of individuals and of families; but such an idea of wealth as we draw from our advanced state of civilization, and such as is necessary to give rise to a theory, can only be slowly developed as a consequence of the progress of commercial relations, and of the gradual reaction of those relations on civil institutions.
A shepherd is in possession of a vast pasture ground, and no one can disturb him with impunity; but it would be vain for him to think of exchanging it for something which he might prefer; there is nothing in existing habits and customs to make such an exchange possible; this man is a landholder, but he is not rich.
The same shepherd has cattle and milk in abundance; he can provide for a numerous retinue of servants and slaves; he maintains a generous hospitality towards poor dependents; but he is neither able to accumulate his products, nor to exchange them for objects of luxury which do not exist; this man has power, authority, the enjoyments which belong to his position, but he has not wealth.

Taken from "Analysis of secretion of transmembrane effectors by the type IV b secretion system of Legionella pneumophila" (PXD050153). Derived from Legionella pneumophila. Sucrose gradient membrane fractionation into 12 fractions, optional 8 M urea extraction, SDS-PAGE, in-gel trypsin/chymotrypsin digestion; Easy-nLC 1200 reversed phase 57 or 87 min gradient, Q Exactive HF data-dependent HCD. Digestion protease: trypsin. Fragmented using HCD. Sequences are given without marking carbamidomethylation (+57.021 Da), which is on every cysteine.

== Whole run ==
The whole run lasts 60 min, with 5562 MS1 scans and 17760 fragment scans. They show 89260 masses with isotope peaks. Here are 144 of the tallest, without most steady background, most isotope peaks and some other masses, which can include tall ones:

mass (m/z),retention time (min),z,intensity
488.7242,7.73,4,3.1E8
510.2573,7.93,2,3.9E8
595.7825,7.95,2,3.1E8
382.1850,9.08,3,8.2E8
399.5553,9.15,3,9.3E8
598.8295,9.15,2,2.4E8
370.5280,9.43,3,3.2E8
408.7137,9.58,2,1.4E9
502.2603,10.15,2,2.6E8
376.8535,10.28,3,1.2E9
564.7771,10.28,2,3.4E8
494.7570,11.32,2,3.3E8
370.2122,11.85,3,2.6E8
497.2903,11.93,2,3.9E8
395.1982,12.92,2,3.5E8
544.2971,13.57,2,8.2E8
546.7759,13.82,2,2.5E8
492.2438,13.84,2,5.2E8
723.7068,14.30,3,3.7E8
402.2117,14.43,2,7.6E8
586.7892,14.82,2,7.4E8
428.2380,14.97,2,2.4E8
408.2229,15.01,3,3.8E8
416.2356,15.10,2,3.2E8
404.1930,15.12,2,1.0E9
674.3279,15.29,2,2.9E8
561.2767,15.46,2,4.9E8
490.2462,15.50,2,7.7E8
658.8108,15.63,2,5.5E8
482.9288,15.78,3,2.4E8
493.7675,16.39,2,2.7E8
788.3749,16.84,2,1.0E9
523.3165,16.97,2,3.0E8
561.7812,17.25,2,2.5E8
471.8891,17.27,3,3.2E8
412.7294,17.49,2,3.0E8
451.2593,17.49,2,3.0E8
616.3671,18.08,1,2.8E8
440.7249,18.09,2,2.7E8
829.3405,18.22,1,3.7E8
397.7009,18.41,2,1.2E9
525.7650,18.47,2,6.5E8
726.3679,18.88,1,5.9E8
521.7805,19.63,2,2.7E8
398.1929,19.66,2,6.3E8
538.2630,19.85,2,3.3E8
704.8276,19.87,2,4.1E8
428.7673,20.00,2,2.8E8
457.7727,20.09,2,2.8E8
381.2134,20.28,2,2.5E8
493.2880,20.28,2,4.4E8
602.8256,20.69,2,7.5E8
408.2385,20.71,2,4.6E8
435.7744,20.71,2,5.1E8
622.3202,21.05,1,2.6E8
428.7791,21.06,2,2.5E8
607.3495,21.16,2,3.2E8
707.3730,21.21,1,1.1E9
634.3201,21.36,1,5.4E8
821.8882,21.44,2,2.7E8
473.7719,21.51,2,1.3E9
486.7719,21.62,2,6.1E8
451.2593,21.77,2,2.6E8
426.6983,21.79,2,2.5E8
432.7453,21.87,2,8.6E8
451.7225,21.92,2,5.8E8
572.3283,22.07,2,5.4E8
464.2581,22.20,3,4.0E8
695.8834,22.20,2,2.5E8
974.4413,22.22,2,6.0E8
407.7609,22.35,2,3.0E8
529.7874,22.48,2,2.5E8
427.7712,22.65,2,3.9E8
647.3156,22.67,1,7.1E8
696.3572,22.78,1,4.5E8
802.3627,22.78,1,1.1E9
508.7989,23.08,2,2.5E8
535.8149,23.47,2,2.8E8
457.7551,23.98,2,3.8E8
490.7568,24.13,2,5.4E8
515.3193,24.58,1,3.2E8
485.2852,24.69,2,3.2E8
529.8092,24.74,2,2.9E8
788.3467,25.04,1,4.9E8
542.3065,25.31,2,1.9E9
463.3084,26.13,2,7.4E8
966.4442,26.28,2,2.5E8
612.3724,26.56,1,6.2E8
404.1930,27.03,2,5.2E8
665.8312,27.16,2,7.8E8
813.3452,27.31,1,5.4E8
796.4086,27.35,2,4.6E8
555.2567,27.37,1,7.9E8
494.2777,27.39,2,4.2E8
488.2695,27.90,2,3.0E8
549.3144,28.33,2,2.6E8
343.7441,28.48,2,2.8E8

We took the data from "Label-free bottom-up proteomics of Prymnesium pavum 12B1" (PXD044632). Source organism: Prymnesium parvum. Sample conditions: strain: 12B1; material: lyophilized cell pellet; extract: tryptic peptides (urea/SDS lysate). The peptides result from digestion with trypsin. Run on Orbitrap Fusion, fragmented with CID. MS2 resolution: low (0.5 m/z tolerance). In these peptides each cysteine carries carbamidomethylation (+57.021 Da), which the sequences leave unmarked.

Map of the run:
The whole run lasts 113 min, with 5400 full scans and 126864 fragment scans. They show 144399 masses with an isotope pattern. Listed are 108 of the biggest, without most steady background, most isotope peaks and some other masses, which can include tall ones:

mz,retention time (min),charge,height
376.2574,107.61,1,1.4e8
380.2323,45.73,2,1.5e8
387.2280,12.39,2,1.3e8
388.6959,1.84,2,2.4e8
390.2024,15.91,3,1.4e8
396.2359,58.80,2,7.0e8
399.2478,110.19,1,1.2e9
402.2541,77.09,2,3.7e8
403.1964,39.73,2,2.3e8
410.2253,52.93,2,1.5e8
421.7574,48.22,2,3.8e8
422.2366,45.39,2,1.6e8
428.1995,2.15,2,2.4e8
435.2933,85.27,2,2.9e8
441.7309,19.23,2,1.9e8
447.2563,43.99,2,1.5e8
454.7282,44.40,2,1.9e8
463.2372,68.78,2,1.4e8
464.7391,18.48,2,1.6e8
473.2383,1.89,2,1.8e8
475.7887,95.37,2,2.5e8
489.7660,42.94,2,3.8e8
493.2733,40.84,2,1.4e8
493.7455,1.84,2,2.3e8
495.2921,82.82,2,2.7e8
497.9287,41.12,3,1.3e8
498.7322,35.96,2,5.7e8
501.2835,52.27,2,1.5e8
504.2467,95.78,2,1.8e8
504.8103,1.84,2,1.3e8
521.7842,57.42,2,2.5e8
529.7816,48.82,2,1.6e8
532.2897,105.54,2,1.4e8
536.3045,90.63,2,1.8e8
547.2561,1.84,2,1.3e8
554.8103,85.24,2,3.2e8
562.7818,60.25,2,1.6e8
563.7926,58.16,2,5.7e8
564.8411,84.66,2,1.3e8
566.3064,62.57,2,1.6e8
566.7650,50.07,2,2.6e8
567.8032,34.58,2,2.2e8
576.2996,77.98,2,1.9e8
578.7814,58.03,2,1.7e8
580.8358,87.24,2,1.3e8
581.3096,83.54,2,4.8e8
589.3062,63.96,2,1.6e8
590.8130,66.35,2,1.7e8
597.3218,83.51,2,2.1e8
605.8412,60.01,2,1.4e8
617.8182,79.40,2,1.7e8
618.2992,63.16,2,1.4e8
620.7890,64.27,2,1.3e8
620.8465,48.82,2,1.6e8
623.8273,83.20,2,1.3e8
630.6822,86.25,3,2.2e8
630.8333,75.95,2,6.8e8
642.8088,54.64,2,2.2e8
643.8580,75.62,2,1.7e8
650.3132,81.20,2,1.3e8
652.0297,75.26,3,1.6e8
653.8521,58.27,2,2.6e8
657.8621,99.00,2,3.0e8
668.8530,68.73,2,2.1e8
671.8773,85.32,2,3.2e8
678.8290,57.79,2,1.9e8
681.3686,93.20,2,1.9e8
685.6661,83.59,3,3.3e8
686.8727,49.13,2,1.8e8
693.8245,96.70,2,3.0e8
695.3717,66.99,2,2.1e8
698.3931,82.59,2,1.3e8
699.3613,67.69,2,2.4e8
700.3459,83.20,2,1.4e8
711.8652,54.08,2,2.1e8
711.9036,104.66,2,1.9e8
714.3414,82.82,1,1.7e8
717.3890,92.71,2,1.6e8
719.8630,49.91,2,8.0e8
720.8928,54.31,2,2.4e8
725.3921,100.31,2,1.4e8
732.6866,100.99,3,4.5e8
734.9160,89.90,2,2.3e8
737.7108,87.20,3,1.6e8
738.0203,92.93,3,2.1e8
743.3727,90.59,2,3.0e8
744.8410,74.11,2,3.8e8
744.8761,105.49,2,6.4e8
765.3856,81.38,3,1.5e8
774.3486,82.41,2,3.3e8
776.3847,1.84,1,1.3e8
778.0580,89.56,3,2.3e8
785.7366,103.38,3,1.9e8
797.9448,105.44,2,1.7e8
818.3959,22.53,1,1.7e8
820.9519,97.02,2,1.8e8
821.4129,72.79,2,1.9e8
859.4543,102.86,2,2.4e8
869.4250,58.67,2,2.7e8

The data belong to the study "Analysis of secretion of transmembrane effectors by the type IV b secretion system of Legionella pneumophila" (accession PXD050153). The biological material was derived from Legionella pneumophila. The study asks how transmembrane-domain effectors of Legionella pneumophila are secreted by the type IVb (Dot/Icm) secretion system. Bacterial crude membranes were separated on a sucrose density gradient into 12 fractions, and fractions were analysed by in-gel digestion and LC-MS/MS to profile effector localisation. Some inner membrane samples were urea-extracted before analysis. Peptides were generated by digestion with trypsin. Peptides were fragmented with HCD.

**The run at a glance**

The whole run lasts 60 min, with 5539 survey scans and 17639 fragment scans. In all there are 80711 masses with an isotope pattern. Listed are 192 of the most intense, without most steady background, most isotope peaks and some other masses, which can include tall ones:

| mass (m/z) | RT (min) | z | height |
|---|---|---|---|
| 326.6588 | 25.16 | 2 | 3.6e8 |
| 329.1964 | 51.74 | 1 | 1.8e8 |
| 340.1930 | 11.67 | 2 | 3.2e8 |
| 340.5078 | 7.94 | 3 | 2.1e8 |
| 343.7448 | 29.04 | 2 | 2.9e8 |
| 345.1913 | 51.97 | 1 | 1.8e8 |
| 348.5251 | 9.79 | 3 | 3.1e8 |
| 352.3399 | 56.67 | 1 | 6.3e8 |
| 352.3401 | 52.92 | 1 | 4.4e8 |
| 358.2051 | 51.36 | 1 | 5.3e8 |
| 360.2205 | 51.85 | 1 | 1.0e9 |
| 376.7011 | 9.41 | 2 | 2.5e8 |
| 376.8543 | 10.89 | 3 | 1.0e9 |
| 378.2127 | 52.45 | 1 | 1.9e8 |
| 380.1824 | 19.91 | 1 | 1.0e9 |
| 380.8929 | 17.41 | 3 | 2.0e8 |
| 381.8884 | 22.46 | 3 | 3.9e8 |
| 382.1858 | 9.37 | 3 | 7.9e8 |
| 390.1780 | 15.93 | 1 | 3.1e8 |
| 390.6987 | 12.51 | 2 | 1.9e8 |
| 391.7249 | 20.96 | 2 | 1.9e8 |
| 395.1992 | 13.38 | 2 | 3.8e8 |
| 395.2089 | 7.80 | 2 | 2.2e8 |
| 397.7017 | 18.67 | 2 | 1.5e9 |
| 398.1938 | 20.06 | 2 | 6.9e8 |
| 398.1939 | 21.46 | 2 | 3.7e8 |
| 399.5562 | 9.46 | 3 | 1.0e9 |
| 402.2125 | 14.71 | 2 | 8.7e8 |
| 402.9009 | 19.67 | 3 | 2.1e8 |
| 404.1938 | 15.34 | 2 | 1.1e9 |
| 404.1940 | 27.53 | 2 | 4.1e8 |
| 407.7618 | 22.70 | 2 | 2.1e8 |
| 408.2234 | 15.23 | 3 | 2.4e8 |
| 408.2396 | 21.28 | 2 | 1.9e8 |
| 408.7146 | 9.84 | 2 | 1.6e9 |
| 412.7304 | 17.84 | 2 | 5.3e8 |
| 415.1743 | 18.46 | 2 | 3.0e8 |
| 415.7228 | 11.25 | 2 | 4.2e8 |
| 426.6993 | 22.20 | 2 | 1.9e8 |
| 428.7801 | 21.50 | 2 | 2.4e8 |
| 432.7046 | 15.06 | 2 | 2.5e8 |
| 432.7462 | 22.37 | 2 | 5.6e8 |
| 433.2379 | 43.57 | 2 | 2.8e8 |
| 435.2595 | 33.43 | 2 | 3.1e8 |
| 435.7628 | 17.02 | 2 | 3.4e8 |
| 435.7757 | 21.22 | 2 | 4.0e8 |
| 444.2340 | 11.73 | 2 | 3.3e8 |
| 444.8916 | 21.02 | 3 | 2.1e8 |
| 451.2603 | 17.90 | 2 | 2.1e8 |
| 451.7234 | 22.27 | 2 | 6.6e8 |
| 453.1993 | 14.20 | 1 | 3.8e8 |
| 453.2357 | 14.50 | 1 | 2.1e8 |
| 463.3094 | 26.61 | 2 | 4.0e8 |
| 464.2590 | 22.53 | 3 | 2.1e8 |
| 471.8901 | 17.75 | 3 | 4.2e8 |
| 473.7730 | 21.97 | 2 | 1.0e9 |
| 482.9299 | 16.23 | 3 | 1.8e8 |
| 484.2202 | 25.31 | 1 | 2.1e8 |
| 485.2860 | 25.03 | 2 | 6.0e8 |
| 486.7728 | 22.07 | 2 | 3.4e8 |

2. It is inconceivable that men should live for a considerable time near together without effecting an exchange of goods and services; but from this natural, and we may even say instinctive, action, it is a long step to the abstract idea of value in exchange, which supposes that the objects to which such value is attributed are in commercial circulation; i.e. that it is always possible to find means to exchange them for other objects of equal value. The things, then, to which the state of commercial relations and civil institutions permits a value in exchange to be attached, are those which in the language of to-day are characterized by the word